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|Morgana Le Fayoes Here|
|LorMorgana is one of the greatest of all Faery Queens. She is a seductive shape-shifter, able to be whatever she desires. She soars the night on raven wings, landing silently in your dreams to work her dark enchantments. Well versed in star-craft and arcane healing powers, she is the mistress of the mystical arts of sexuality and high magic. Hers is a complex nature, neither totally beneficent or malign. Her faults are anger and resentment, and, true to faery nature, using her cunning arts against those who offend her. It is her necessary role to be found at the crux of the drama in our lives, working toward wisdom and healing in dramatic, difficult events. The disturbing influence of this dark queen can lead to profound change. Morgana is an enchantress who works her magic at the deepest levels- in the dark, secret, hidden places of our minds. She intiates us into mystic realms of creative imagination where all that is not yet manifest begins the journey into light and form.|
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Morgan the Fate or Fata Morgana or the Triple Morrigan or Morgue la Faye.
Sometimes she was a Ninefold Goddess, the Nine Sisters called Morgan
ruling the Fortunate Isles in the far west, where dead heroes went.
Sometimes she or they became mermaids. Morgans or "sea-women" could "draw
down to there palaces of gold and crystal at the bottom of the sea or of
ponds, those who venture imprudently too near the water.
Like Macha, the Crone aspect of the Morrigan, Morgan as Mother Death cast the destroying curse on every man. Even Arthurian romances which represent her as a human being, Arthur's sister, inconsistently admitted: "Morgan the Goddess is her name, and there is never a man so high and proud but she can humble and tame him".
Sometimes she kindly promised immortality to her favored lovers, like Ogier the Dane, who accompanied her to her parade. As the Morrigan, she stage-managed the contest between Cu Chulainn and a giant named Terrible. She presided over Cu Chulainn's killing of his springtime rival, in a tale based on the Celtic legend of Gawain and the Green Knight.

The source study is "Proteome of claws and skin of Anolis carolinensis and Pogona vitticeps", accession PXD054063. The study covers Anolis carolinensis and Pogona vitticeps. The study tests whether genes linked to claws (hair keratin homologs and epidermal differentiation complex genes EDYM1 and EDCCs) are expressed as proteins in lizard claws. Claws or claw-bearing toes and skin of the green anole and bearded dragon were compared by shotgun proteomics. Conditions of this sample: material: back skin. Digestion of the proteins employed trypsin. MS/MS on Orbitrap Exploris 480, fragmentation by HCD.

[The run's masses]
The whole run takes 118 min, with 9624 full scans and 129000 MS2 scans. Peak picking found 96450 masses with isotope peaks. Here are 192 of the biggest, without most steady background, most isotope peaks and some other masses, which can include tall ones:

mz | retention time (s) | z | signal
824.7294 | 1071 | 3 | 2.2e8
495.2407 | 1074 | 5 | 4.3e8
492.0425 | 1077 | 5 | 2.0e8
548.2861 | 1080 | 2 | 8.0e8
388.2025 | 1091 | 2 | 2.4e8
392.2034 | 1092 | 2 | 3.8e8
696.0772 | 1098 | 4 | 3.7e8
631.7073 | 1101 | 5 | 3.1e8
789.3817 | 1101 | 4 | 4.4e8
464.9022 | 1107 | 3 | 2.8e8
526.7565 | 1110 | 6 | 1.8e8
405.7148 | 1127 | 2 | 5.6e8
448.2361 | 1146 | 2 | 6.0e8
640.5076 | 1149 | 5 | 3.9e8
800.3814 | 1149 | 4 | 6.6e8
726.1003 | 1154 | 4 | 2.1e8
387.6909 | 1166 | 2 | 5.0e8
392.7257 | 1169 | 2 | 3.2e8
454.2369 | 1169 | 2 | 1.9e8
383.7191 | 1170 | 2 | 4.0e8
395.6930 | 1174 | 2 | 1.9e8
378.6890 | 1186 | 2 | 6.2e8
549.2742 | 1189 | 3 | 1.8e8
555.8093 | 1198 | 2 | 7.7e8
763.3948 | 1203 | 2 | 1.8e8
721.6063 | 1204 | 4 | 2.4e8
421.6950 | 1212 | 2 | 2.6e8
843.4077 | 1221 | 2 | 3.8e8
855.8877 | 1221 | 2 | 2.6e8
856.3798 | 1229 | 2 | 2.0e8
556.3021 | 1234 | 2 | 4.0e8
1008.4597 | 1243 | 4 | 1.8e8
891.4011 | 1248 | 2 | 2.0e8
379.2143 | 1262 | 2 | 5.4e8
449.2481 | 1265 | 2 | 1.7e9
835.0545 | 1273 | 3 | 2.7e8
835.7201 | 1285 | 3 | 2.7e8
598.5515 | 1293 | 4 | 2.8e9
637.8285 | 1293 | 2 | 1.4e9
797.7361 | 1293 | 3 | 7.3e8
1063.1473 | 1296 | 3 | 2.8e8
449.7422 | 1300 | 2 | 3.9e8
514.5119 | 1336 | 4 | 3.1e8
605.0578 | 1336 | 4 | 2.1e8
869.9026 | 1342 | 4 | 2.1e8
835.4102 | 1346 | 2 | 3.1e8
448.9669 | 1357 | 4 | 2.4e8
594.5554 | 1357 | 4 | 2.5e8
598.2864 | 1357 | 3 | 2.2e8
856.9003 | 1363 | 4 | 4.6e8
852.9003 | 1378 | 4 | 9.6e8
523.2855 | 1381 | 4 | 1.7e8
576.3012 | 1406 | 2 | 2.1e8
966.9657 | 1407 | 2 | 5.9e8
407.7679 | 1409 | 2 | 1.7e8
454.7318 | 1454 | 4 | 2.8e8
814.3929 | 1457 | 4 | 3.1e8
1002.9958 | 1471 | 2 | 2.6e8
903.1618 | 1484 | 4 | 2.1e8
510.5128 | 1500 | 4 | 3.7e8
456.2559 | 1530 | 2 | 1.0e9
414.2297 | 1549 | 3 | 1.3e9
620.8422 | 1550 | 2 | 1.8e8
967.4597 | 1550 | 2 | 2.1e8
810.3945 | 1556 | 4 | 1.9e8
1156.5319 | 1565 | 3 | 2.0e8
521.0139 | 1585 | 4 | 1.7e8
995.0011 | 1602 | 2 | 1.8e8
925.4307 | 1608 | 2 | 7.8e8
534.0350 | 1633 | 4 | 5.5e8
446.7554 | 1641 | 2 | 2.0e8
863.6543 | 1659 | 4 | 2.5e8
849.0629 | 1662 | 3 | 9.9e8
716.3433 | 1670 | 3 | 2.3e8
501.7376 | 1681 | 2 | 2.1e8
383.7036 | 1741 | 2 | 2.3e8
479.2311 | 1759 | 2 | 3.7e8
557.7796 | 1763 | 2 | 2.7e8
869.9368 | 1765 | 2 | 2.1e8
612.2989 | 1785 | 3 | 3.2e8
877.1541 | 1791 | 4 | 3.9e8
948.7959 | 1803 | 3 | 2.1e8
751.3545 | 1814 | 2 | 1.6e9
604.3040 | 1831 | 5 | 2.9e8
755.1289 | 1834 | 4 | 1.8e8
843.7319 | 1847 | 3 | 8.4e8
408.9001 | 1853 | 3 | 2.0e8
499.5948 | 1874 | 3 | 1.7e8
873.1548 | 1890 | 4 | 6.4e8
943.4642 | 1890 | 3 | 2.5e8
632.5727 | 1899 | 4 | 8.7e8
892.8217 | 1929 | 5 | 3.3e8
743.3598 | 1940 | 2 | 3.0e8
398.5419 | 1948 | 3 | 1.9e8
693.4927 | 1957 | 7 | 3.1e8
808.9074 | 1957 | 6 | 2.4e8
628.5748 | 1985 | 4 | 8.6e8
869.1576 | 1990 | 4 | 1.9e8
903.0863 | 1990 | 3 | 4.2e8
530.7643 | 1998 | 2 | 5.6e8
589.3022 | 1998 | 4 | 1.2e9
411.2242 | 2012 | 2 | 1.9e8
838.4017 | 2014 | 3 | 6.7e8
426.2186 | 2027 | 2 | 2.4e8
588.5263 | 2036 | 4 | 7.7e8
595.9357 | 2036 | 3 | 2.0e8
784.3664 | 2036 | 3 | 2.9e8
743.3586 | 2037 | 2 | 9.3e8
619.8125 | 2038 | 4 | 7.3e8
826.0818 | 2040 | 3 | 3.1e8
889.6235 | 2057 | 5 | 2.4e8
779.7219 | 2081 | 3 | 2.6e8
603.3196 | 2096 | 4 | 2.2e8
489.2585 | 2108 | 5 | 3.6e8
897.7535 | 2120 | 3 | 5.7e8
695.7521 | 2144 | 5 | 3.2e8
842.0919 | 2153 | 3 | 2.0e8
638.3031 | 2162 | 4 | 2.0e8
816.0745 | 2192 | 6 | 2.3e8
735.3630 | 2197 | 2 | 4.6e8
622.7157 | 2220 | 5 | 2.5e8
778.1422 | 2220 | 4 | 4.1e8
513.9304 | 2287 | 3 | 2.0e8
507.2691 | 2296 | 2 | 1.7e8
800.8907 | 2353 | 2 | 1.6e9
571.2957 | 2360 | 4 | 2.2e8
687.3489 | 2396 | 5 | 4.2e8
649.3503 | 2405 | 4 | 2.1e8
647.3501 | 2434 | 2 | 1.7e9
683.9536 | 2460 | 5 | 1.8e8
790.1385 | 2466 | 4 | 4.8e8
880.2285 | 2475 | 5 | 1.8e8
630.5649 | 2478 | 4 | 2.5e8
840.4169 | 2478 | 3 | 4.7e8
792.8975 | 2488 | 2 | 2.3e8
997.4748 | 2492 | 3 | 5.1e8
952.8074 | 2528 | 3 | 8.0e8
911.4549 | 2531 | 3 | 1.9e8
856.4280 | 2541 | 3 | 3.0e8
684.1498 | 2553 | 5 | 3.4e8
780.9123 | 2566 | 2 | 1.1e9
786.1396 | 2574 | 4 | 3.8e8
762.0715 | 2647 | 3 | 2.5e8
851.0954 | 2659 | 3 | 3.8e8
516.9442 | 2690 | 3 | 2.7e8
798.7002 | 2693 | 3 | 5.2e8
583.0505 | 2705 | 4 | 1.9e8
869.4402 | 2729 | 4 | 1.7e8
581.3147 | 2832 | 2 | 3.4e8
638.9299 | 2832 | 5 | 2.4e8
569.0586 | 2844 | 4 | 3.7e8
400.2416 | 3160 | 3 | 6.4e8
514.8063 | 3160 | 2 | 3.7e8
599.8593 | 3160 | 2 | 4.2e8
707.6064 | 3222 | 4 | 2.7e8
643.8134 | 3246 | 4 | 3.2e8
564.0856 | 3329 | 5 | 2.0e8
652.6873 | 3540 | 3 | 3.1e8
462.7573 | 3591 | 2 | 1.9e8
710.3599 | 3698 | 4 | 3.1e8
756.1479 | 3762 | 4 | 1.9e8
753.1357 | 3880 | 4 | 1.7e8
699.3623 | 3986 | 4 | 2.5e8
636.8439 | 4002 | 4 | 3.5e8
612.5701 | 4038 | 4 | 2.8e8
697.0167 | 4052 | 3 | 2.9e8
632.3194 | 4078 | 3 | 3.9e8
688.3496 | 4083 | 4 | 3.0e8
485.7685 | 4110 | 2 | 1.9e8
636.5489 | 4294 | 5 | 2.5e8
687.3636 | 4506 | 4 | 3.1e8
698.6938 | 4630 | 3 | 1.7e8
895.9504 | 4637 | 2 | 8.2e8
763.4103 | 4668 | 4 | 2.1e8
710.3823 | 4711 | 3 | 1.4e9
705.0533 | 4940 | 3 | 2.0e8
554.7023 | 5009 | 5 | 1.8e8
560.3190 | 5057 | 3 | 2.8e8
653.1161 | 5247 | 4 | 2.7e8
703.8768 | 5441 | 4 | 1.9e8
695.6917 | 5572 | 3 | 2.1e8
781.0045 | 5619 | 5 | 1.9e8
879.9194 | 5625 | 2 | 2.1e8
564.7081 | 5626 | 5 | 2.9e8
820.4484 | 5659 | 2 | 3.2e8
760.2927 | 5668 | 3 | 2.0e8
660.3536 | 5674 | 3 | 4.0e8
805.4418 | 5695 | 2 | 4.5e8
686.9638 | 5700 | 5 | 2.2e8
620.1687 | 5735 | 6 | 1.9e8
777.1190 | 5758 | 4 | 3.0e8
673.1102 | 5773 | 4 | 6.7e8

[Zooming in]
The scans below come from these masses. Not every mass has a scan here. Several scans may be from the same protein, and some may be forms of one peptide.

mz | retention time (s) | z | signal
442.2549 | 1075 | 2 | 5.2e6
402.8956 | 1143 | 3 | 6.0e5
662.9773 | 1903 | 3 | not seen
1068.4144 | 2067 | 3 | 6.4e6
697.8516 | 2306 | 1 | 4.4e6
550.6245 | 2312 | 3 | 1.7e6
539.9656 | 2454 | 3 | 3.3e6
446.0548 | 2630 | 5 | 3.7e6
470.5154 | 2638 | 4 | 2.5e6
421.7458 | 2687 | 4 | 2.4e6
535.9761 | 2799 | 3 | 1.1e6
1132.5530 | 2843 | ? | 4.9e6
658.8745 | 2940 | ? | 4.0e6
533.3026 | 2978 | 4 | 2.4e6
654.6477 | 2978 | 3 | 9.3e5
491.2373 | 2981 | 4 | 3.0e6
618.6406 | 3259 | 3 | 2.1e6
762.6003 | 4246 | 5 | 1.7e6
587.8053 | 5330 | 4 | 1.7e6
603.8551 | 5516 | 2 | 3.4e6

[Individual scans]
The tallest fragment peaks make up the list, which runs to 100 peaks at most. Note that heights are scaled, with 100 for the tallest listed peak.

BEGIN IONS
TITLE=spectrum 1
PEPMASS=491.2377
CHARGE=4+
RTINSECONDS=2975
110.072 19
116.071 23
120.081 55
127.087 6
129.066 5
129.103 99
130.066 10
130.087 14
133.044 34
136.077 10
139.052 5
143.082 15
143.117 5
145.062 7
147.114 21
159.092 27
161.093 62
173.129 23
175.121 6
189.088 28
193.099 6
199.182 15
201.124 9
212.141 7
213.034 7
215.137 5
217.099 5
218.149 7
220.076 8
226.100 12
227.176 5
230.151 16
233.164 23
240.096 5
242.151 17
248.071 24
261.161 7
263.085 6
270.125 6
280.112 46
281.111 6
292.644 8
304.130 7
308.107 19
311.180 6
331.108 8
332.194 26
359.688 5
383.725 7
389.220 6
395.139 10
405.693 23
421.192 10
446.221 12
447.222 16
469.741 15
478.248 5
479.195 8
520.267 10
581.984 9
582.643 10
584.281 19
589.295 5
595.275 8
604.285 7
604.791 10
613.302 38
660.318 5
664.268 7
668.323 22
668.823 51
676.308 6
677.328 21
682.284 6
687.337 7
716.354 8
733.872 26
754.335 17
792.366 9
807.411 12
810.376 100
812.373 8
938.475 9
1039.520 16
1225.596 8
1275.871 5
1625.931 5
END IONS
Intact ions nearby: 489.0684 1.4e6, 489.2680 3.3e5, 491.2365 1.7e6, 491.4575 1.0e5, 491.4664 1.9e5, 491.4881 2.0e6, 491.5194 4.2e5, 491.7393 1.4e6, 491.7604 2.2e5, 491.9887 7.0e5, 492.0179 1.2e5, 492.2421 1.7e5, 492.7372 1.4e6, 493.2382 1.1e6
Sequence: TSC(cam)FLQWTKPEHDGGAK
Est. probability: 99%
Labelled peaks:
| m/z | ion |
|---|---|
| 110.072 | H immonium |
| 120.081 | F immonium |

Morgan sat at the head of the table in the Green Knight's castle, presiding over the death and resurrection of the rival year-gods as they beheaded one another in their proper seasons. Gawain was obviously a solar hero, his strength waxing in the morning and waning in the afternoon, he was one of the four brothers representing the four solar seasons. The Green Knight was his perpetual antagonist. Like Njord and Frey, Horus and Set, Gwynn ap Nudd and Gwythyr son of Greidawl, they rose again and killed each other at the turning of the year. Gawain bore Morgan's pentacle as a heraldic device on his blood-red shield. He and his rival seem to have established the ceremony of knighthood, a symbolic decapitation, which formerly transformed a victim into a god at the year's end.
Late romances deprived Morgan of her divinity and made her human, just as the Great Goddess Mari became a mortal virgin Mary. Morgan became Arthur's sister, yet "a great clerk of necromancy", a prototypical witch. She received a fictitious husband, King Uriens or Gore, probably a corrupt form of the classic castrated heaven-god Uranus. Her name was applied to anything magical, miraculous or misleading, as the Fata Morgana. An old word for witches' spells, glamor, came from Glamorgan, the Goddess's sacred territory in Wales.
Morgan's mysterious Fortunate Isles continued to appear in Irish folklore up to the present time. It was claimed that off the coast of Galway nine islands rose out of the sea every seven years; but if anyone tried to reach them by boat, they would vanish.
Goddess Morgan in Ireland: the Ana, flowering fertility-goddess, the
mother Babd, "Boiling," the cauldron perpetually producing life; and the
drone Macha, "the Great Queen of Phantoms," or Mother Death. Sometimes she
was Mugain, the ruling Goddess of Munster.
Like Hecate the Triple Moon Goddess, Macha sometimes stood for all three personae. Queens of Ulster governed her shrine, Emain Macha or Macha's Emania land of the moon. She laid the death curse on on Cu Chulainn, and haunted the battlefields, making magic with the blood of slain men. In the form of the raven she emerged from her fairy-mound and perched on a standing stone, singing of her Mysteries: "I have a secret that you shall learn. The grasses wave. The flowers glow golden. The goddesses three low kine. The raven Morrigan herself is wild for blood."
*** All but the first "Faery Queen" are taken from Barbara Walker's - "The Women's Encyclopedia of Myths and Secrets."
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